Respect the guardians who guard our Constitution
Attributing extraneous motivation to the decisions made by judges is an affront to the Constitution itself
Every Member of Parliament, Member of Legislative Assembly or any other functionary under the Constitution has to swear an oath to bear “true faith and allegiance to the Constitution”. The same Constitution makes Supreme Court (SC) decisions binding on all courts and authorities, and judgments of a high court on all courts and authorities within the state.
The Constitution requires government authorities “to act in aid of the Supreme Court”, which means that the government must ensure compliance of court orders and ensure that society functions under the rule of law. While courts have the power to punish for contempt, they rarely use that power.
Judges and courts speak only through their judgments (barring rare interactions with the press at public events). They too are required to adhere to the Constitution and do their duties of deciding cases without fear, favour, affection or ill will. But when questions are raised and motives attributed to their decisions on extraneous considerations, it is not the individual judge alone who is targeted but the legal and moral authority of courts is questioned. In fact, it’s an affront to the Constitution itself. While other Constitutional functionaries can respond to such attacks in the public domain, by the nature of their job, judges must maintain silence, except when and if contempt power is used. And instituting defamation proceedings — criminal or civil — is not a remedy judges can practically use.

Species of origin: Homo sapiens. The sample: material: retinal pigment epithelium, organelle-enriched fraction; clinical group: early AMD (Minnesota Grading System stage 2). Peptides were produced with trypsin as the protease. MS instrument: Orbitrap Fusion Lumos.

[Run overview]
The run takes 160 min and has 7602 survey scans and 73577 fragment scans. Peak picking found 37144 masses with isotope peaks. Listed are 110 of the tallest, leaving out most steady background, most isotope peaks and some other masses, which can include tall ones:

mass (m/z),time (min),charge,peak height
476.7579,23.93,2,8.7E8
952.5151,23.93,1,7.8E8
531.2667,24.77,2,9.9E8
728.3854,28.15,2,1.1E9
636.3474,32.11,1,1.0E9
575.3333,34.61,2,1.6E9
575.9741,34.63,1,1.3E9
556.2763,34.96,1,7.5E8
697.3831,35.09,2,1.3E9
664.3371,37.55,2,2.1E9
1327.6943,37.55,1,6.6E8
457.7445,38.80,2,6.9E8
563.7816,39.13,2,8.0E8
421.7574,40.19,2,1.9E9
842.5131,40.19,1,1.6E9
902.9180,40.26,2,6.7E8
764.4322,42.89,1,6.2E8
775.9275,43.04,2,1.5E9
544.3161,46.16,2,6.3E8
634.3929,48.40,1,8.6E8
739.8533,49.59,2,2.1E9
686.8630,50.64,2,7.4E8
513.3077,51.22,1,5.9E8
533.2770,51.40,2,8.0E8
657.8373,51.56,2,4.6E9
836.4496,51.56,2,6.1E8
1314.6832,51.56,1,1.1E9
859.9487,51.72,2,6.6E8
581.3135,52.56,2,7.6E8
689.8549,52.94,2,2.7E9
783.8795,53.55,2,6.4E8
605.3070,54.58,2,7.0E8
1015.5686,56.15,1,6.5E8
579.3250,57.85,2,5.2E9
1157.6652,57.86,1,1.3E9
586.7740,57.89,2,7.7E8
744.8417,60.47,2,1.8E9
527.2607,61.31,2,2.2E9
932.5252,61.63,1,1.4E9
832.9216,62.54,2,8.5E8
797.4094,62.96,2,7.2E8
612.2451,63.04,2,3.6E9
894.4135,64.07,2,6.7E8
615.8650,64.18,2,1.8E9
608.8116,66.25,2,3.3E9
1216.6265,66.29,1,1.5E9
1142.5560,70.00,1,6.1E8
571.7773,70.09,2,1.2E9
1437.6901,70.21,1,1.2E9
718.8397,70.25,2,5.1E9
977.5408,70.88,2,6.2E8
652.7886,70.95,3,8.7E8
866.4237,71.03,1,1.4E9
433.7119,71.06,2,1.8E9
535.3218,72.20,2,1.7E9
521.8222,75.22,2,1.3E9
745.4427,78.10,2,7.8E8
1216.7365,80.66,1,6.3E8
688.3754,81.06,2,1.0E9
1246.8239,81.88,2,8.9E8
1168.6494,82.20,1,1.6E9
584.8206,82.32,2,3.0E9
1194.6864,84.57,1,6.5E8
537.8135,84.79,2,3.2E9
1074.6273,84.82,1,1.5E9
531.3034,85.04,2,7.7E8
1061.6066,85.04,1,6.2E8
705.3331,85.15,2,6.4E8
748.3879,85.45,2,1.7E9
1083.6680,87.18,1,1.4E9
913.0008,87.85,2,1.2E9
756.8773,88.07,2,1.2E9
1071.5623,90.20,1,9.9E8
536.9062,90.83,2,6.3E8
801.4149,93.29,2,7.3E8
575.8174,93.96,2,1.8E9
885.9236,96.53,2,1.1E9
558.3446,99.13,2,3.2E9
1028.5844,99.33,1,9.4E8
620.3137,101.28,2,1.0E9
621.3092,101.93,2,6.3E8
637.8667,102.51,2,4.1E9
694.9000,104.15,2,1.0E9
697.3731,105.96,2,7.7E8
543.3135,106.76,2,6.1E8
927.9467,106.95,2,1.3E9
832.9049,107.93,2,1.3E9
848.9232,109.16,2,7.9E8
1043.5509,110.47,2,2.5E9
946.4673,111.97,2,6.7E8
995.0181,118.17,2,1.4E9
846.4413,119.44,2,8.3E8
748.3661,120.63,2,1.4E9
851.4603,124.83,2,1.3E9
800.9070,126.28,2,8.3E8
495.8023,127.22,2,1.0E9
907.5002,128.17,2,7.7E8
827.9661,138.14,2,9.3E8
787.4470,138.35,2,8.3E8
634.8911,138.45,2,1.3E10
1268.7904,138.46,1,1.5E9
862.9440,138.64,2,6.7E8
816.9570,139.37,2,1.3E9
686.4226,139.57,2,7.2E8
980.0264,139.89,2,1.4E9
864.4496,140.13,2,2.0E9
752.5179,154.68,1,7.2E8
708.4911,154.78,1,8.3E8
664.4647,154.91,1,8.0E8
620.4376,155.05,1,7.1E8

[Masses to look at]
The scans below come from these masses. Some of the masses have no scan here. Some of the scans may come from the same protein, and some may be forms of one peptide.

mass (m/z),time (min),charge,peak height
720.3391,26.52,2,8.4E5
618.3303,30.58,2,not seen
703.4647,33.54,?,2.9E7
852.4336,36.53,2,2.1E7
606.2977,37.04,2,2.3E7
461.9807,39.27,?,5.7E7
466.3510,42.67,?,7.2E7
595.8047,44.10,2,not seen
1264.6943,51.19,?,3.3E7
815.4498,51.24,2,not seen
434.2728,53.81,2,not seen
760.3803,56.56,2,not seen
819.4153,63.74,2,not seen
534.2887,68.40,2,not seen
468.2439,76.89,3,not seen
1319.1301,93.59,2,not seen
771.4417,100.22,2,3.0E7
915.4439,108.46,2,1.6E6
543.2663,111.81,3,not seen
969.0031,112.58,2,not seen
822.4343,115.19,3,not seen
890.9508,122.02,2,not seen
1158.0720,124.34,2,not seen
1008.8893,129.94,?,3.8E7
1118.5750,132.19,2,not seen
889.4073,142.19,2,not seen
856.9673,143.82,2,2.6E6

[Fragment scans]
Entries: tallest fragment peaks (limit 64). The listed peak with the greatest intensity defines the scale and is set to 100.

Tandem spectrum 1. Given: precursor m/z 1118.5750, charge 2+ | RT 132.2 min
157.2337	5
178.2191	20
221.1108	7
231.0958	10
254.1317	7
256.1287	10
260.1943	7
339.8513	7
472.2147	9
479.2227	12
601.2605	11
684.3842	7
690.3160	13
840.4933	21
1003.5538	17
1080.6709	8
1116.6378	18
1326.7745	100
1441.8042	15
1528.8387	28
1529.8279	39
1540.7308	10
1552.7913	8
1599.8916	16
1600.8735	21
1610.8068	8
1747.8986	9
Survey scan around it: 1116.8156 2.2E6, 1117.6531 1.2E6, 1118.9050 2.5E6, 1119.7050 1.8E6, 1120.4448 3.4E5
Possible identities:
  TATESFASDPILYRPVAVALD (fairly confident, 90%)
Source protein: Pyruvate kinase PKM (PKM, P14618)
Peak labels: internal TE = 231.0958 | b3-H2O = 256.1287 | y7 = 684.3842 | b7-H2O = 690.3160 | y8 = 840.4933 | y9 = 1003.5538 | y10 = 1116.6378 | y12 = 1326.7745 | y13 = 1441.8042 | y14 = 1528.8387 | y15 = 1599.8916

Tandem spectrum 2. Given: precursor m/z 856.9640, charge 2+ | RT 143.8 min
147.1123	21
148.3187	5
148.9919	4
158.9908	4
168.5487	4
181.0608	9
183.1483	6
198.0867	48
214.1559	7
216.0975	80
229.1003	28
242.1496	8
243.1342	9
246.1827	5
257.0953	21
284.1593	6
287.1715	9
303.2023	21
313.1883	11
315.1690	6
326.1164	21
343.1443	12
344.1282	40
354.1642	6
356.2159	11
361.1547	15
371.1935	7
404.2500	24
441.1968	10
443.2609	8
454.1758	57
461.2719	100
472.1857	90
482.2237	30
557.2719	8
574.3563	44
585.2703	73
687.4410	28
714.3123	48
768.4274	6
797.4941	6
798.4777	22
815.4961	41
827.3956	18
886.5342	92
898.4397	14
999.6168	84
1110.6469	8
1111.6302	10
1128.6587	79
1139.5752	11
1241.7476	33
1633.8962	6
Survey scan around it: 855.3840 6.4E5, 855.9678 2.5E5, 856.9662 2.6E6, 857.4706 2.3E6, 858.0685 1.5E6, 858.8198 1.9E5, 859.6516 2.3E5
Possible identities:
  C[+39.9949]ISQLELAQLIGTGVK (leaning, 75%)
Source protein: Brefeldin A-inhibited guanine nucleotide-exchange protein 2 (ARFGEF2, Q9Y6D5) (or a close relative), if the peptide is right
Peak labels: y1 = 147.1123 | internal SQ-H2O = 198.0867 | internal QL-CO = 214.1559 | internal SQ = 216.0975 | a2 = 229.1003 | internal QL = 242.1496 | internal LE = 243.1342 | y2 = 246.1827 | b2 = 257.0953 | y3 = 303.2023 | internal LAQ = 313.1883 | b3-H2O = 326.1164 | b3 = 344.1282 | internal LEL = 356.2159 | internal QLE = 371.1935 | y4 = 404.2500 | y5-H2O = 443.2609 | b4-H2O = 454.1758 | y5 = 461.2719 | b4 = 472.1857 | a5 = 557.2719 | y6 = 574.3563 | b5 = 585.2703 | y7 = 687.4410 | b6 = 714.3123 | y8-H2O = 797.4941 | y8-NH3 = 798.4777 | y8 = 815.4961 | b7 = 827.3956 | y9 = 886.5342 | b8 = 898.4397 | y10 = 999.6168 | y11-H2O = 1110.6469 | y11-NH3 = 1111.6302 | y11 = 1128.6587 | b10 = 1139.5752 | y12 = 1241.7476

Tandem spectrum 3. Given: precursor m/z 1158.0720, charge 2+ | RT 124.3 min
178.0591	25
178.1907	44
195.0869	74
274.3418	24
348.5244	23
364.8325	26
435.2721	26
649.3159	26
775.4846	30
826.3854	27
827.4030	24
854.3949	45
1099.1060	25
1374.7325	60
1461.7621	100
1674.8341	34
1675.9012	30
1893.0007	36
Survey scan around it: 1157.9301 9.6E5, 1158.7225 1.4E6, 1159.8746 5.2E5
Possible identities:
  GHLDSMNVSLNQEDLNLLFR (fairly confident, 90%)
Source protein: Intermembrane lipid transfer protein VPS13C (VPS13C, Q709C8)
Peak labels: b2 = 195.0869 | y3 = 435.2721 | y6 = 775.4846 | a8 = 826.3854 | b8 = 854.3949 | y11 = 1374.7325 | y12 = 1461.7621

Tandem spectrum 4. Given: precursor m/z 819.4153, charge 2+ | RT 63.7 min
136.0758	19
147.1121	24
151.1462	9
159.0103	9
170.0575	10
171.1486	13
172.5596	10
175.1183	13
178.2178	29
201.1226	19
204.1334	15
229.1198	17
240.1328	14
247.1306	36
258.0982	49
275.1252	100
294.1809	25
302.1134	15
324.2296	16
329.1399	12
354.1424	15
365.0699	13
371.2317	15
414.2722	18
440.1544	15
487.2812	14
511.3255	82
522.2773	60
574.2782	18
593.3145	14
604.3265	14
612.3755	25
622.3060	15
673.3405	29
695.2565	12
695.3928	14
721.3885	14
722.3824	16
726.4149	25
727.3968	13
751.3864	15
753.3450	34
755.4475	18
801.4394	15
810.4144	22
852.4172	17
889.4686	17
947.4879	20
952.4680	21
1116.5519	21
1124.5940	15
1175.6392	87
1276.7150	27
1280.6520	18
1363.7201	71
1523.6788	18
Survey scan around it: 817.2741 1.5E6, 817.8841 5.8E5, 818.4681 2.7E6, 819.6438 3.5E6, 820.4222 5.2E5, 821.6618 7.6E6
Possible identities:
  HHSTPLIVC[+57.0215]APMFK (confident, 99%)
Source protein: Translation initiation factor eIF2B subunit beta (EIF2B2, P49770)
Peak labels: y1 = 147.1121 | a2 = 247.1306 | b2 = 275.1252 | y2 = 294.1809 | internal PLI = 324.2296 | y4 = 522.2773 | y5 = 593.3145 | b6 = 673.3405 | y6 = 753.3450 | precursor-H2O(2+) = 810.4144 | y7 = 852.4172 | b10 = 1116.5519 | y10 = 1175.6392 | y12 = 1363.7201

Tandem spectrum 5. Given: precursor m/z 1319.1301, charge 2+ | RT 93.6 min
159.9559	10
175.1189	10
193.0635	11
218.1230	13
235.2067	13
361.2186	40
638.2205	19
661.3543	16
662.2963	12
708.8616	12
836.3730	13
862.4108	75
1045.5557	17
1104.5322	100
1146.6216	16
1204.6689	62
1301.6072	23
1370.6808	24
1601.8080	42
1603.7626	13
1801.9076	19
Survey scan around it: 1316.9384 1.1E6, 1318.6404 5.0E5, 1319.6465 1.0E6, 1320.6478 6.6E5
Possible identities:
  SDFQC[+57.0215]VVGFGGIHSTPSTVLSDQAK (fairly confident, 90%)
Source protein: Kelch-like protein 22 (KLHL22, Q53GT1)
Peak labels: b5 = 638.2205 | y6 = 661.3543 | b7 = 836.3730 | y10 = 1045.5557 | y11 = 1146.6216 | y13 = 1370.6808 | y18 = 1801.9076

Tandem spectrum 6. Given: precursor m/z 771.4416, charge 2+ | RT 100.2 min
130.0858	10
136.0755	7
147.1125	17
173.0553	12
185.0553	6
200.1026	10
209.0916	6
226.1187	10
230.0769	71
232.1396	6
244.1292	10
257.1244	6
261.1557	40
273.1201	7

The opposition to the SC’s 2018 Sabarimala decision, and recent tweets by journalist and economic analyst S Gurumurthy about the decisions of the Delhi high court in the Bhima Koregaon case (remand of Gautam Navlakha) led the high court to initiate contempt proceedings. As the matter is sub judice, I will not dwell on it, but such examples raise a larger concern. How are those sworn to uphold the Constitution questioning, attacking and denigrating Constitutional institutions such as courts? And to what end?
In the 2012 Sahara case, a five-judge bench of SC permitted gag orders as a preemptive mechanism in pending proceedings as it was sensitive to reports and comments leading to a “real and substantial risk of prejudice to the proper administration of justice” and “the fairness of trial”. But such orders are a rarity.
The 3rd Schedule of the Constitution that provides the form of oaths by constitutional functionaries require candidates to Parliament and state legislatures to “uphold the sovereignty and integrity of India”. Surely this includes respect for the institutions of governance, including the courts.
We live in a time in which conflict is common between, and within, institutions. Faced with administrative delays, people often turn to the courts for relief. In such situations, courts have responded often by directing governments to perform their statutory and constitutional duties. This has led to complaints of judicial overreach and of crossing the ‘Lakshman rekha’ (sacred line). Courts on occasion give guidelines in situations in
The Constitution is not just a book; it is the country’s heartbeat and, more than that, our moral compass